A High-Level Conference on the European Pillar of Social Rights was held at La Hulpe in Belgium on 15 and 16 April 2024. The final objective of the conference was to adopt an interinstitutional declaration preparing the future social agenda of the 2024-2029 period and reaffirming the role of the European Pillar of Social Rights as a compass for EU social policy. 


The Declaration was signed on 16 April by the European Commission, Prime Minister De Croo on behalf of 25 EU Member States, the European Parliament, the European Economic and Social Committee, the majority of European social partners and civil society. 


CECOP welcomes the prioritisation of the European Pillar of Social Rights (EPSR) as the continued implementation of the EPSR is vital for creating a social and inclusive Union. Moreover, the inclusion of revising the 2021 EPSR Action Plan in 2025 provides the possibility for the further reinforcement of the EPSR and the achievement of the 2030 targets that need to be adapted to the current socio-economic context. 

The Declaration briefly mentions social economy and acknowledges the importance of “developing social economy framework conditions” aligned with the San Sebastian Manifesto and the Liège Roadmap for Social Economy in the EU. We also regret that the implementation of the EPSR is solely conceived trough the social dialogue while not all actors involved and concerned are represented around the table. We call on the Members States and the European Institutions to make sure social economy representatives, including the cooperatives ones, are associated in further discussion about the EPSR.  

Industrial and service cooperatives provide a significant contribution to the implementation of the EPSR principles. They are proven drivers of social cohesion. They are key contributors to providing access to quality employment, education and training, with a specific attention to vulnerable workers. They bring democracy, equality, and equity at the workplace, fight for social rights and adequate social protection for all. Community-based and owned, they provide quality and affordable social services, including care and essential services, guaranteeing dignified life for many. Thus, their inclusion would have further strengthened the overall impact of the Declaration.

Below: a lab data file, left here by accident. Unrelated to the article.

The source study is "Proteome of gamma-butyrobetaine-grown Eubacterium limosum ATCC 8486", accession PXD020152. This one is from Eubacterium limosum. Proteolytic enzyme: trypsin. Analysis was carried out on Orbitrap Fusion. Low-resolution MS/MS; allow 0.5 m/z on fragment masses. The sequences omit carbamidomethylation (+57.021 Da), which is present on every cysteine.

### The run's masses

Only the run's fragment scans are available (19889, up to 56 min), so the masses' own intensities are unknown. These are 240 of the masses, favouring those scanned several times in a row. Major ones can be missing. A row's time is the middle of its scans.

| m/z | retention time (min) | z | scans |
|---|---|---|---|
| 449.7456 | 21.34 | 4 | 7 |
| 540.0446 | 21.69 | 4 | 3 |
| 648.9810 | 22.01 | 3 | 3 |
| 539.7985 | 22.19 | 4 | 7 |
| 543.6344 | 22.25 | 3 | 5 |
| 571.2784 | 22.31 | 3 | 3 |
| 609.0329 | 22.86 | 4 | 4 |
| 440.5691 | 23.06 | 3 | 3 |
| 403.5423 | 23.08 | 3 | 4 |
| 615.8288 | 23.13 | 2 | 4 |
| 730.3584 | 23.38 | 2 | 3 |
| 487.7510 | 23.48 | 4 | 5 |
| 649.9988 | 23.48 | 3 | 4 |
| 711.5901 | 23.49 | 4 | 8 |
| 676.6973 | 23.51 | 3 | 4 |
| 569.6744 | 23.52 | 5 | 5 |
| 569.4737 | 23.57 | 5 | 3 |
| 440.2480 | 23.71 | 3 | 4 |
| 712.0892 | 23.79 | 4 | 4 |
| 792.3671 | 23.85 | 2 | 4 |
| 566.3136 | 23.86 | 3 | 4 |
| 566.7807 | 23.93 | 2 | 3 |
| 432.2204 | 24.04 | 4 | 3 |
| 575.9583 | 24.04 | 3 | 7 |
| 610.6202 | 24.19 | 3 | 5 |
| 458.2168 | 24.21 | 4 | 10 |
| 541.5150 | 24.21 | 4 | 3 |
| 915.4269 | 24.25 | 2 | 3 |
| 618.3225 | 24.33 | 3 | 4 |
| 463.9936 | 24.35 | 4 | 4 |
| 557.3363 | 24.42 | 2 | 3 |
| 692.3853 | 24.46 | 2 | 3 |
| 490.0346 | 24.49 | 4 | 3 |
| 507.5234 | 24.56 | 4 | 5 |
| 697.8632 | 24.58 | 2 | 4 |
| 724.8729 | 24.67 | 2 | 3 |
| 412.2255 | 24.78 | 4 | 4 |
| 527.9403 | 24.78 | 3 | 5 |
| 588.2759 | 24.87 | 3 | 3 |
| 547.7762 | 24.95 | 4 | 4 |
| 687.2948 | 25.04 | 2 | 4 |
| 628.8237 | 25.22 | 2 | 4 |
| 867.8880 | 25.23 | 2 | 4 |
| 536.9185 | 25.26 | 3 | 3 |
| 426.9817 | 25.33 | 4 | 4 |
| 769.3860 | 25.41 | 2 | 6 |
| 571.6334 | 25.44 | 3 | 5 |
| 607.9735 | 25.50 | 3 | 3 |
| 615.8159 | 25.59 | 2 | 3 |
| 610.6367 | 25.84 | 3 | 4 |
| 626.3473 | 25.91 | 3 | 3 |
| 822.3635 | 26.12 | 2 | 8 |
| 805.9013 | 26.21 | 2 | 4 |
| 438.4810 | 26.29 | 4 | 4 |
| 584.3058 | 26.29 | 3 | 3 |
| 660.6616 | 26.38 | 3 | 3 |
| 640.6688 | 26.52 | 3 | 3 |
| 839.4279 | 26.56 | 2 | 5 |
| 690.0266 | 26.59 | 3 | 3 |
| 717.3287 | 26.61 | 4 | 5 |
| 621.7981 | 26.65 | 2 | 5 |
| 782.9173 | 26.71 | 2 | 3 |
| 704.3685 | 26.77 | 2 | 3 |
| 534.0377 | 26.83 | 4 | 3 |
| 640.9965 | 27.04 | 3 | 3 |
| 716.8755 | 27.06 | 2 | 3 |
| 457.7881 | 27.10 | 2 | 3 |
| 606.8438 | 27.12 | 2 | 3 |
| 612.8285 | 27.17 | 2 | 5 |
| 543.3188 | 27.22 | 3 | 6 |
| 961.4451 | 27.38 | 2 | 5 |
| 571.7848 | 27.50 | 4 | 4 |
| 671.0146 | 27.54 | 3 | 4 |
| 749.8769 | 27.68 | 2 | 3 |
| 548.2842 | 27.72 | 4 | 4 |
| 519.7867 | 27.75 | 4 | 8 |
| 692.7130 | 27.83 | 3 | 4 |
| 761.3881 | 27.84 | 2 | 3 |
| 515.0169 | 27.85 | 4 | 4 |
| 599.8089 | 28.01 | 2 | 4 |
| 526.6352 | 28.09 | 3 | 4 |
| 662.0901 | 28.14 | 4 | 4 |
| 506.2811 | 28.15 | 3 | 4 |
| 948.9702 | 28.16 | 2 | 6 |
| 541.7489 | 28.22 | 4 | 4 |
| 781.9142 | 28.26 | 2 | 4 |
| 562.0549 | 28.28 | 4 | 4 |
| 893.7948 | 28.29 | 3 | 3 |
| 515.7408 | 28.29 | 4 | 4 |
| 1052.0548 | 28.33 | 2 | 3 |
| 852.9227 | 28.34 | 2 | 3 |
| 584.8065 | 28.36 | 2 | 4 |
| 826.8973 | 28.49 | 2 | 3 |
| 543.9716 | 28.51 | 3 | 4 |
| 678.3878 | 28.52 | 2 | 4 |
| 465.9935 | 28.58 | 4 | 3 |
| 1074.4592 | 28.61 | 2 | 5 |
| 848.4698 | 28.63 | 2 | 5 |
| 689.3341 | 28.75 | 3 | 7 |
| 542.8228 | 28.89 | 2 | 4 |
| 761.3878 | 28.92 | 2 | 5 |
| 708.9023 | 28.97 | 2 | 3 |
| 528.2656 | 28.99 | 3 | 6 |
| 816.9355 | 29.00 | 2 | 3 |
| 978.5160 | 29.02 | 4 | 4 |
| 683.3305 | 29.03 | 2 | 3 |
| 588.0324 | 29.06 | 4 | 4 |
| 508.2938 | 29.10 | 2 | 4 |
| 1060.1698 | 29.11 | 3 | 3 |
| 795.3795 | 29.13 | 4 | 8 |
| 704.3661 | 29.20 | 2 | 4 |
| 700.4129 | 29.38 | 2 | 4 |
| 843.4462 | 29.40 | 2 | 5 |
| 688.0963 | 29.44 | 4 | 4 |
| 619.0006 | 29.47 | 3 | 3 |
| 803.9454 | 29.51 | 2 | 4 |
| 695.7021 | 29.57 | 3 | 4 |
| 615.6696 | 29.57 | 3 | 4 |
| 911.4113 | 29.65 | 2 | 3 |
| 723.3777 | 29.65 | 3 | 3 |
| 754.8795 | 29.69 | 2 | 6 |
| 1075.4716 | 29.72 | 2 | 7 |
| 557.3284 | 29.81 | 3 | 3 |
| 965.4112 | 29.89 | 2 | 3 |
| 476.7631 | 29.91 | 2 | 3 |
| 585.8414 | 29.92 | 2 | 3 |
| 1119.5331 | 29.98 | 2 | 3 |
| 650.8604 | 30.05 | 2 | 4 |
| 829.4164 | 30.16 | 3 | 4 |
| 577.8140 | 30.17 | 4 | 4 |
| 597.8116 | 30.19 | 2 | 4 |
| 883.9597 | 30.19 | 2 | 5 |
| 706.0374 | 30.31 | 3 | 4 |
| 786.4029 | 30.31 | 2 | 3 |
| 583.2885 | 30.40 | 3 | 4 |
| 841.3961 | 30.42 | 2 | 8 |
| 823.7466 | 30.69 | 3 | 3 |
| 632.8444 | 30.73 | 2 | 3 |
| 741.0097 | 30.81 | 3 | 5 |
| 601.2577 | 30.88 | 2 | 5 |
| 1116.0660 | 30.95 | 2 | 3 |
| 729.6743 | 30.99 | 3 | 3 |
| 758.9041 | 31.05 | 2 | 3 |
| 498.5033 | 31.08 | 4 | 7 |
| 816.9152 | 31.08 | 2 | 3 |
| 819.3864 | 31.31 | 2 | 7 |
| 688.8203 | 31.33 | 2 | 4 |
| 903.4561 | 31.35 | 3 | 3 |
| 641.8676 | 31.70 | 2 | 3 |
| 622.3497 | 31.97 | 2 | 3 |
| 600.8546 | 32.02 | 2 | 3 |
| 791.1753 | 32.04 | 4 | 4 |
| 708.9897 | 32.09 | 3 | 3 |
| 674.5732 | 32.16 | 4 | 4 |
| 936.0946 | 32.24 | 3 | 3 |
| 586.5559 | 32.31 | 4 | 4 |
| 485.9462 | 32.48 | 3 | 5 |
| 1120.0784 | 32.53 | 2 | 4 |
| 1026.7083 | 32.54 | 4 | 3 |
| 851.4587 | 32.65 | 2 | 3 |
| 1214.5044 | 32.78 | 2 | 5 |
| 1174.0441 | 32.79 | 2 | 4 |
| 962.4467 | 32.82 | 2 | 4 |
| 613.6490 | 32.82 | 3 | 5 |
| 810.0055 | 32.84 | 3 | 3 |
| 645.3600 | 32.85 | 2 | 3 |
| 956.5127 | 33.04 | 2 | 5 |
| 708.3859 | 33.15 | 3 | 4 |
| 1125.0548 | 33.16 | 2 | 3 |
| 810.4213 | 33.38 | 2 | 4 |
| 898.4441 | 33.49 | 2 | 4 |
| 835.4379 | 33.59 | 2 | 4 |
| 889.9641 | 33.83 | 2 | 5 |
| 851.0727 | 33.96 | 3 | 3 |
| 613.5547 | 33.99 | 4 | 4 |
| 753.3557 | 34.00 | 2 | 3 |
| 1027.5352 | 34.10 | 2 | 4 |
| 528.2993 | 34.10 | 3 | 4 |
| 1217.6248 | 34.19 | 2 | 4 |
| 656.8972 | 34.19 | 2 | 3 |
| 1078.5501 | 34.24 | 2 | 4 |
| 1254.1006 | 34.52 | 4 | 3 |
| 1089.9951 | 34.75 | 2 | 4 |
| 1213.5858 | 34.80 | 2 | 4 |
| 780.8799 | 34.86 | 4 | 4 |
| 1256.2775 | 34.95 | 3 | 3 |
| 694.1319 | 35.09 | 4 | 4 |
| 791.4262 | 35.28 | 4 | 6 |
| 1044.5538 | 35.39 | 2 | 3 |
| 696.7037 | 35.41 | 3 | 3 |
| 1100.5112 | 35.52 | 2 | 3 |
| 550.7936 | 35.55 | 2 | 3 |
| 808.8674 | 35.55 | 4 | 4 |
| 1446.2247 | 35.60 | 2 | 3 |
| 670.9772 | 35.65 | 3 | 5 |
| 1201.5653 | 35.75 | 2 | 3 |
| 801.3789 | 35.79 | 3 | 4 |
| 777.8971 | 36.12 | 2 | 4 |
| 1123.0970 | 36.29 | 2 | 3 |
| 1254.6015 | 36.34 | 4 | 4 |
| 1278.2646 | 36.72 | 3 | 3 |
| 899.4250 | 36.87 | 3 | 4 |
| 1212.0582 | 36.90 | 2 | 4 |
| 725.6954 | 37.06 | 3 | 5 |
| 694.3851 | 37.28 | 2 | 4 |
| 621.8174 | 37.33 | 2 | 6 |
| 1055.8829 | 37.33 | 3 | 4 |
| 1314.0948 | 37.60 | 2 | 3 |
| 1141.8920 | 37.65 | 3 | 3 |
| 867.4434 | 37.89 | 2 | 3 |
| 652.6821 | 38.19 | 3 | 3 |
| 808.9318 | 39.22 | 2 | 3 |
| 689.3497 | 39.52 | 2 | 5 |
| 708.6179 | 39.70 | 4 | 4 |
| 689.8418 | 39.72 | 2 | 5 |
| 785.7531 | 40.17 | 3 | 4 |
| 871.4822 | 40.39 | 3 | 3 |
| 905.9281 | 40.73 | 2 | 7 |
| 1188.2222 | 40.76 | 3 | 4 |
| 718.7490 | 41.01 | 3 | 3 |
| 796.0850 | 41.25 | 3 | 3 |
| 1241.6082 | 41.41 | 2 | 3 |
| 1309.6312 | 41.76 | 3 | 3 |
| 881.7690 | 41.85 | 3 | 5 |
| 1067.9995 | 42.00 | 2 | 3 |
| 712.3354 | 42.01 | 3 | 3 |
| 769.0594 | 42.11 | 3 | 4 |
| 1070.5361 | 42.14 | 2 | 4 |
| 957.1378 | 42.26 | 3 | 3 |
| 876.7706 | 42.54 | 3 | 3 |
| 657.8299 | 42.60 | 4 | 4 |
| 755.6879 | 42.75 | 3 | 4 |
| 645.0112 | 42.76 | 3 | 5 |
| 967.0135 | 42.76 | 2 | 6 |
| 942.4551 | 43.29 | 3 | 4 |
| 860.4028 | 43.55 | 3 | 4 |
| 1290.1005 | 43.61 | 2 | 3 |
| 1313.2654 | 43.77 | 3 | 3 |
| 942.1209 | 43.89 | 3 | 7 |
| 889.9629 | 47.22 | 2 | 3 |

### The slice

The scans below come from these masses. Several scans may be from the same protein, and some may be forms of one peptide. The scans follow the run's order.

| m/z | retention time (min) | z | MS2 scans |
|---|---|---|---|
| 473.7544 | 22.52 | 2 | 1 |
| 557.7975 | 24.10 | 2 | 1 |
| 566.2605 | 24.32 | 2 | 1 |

The possibility to evaluate the directive on public procurement is also a welcome addition to the Declaration. Indeed, currently, the public procurement directive is not used to its full potential, as the inclusion of social and environmental considerations are underused. To this end, CECOP is looking forward to having this on the agenda of the 2024-2029 period to ensure that public authorities engage in socially responsible public procurement. 


However, the lack of emphasis on investment instruments is a concern. The Declaration underlines “the need to continue the work for a common understanding of social investment”, and the need to “fully exploit the potential of skills, labour market and social policies for economic growth, productivity and competitiveness.” However, there are no clear proposals for investment instruments, without which the EPSR cannot be fully implemented. 


In fact, with the potential return to restrictive fiscal policy, as highlighted here, it is crucial to provide targeted support to social economy enterprises, including industrial and service cooperatives. Fiscal consolidation and the resulting austerity programmes will lead to cuts in public spending that will negatively affect the implementation of the EPSR, the achievement of the 2030 targets, and ultimately, the creation of a strong social Europe. To this end, it is imperative that the 2024-2029 period strongly combines social and fiscal policies. 


You can find the final Declaration here.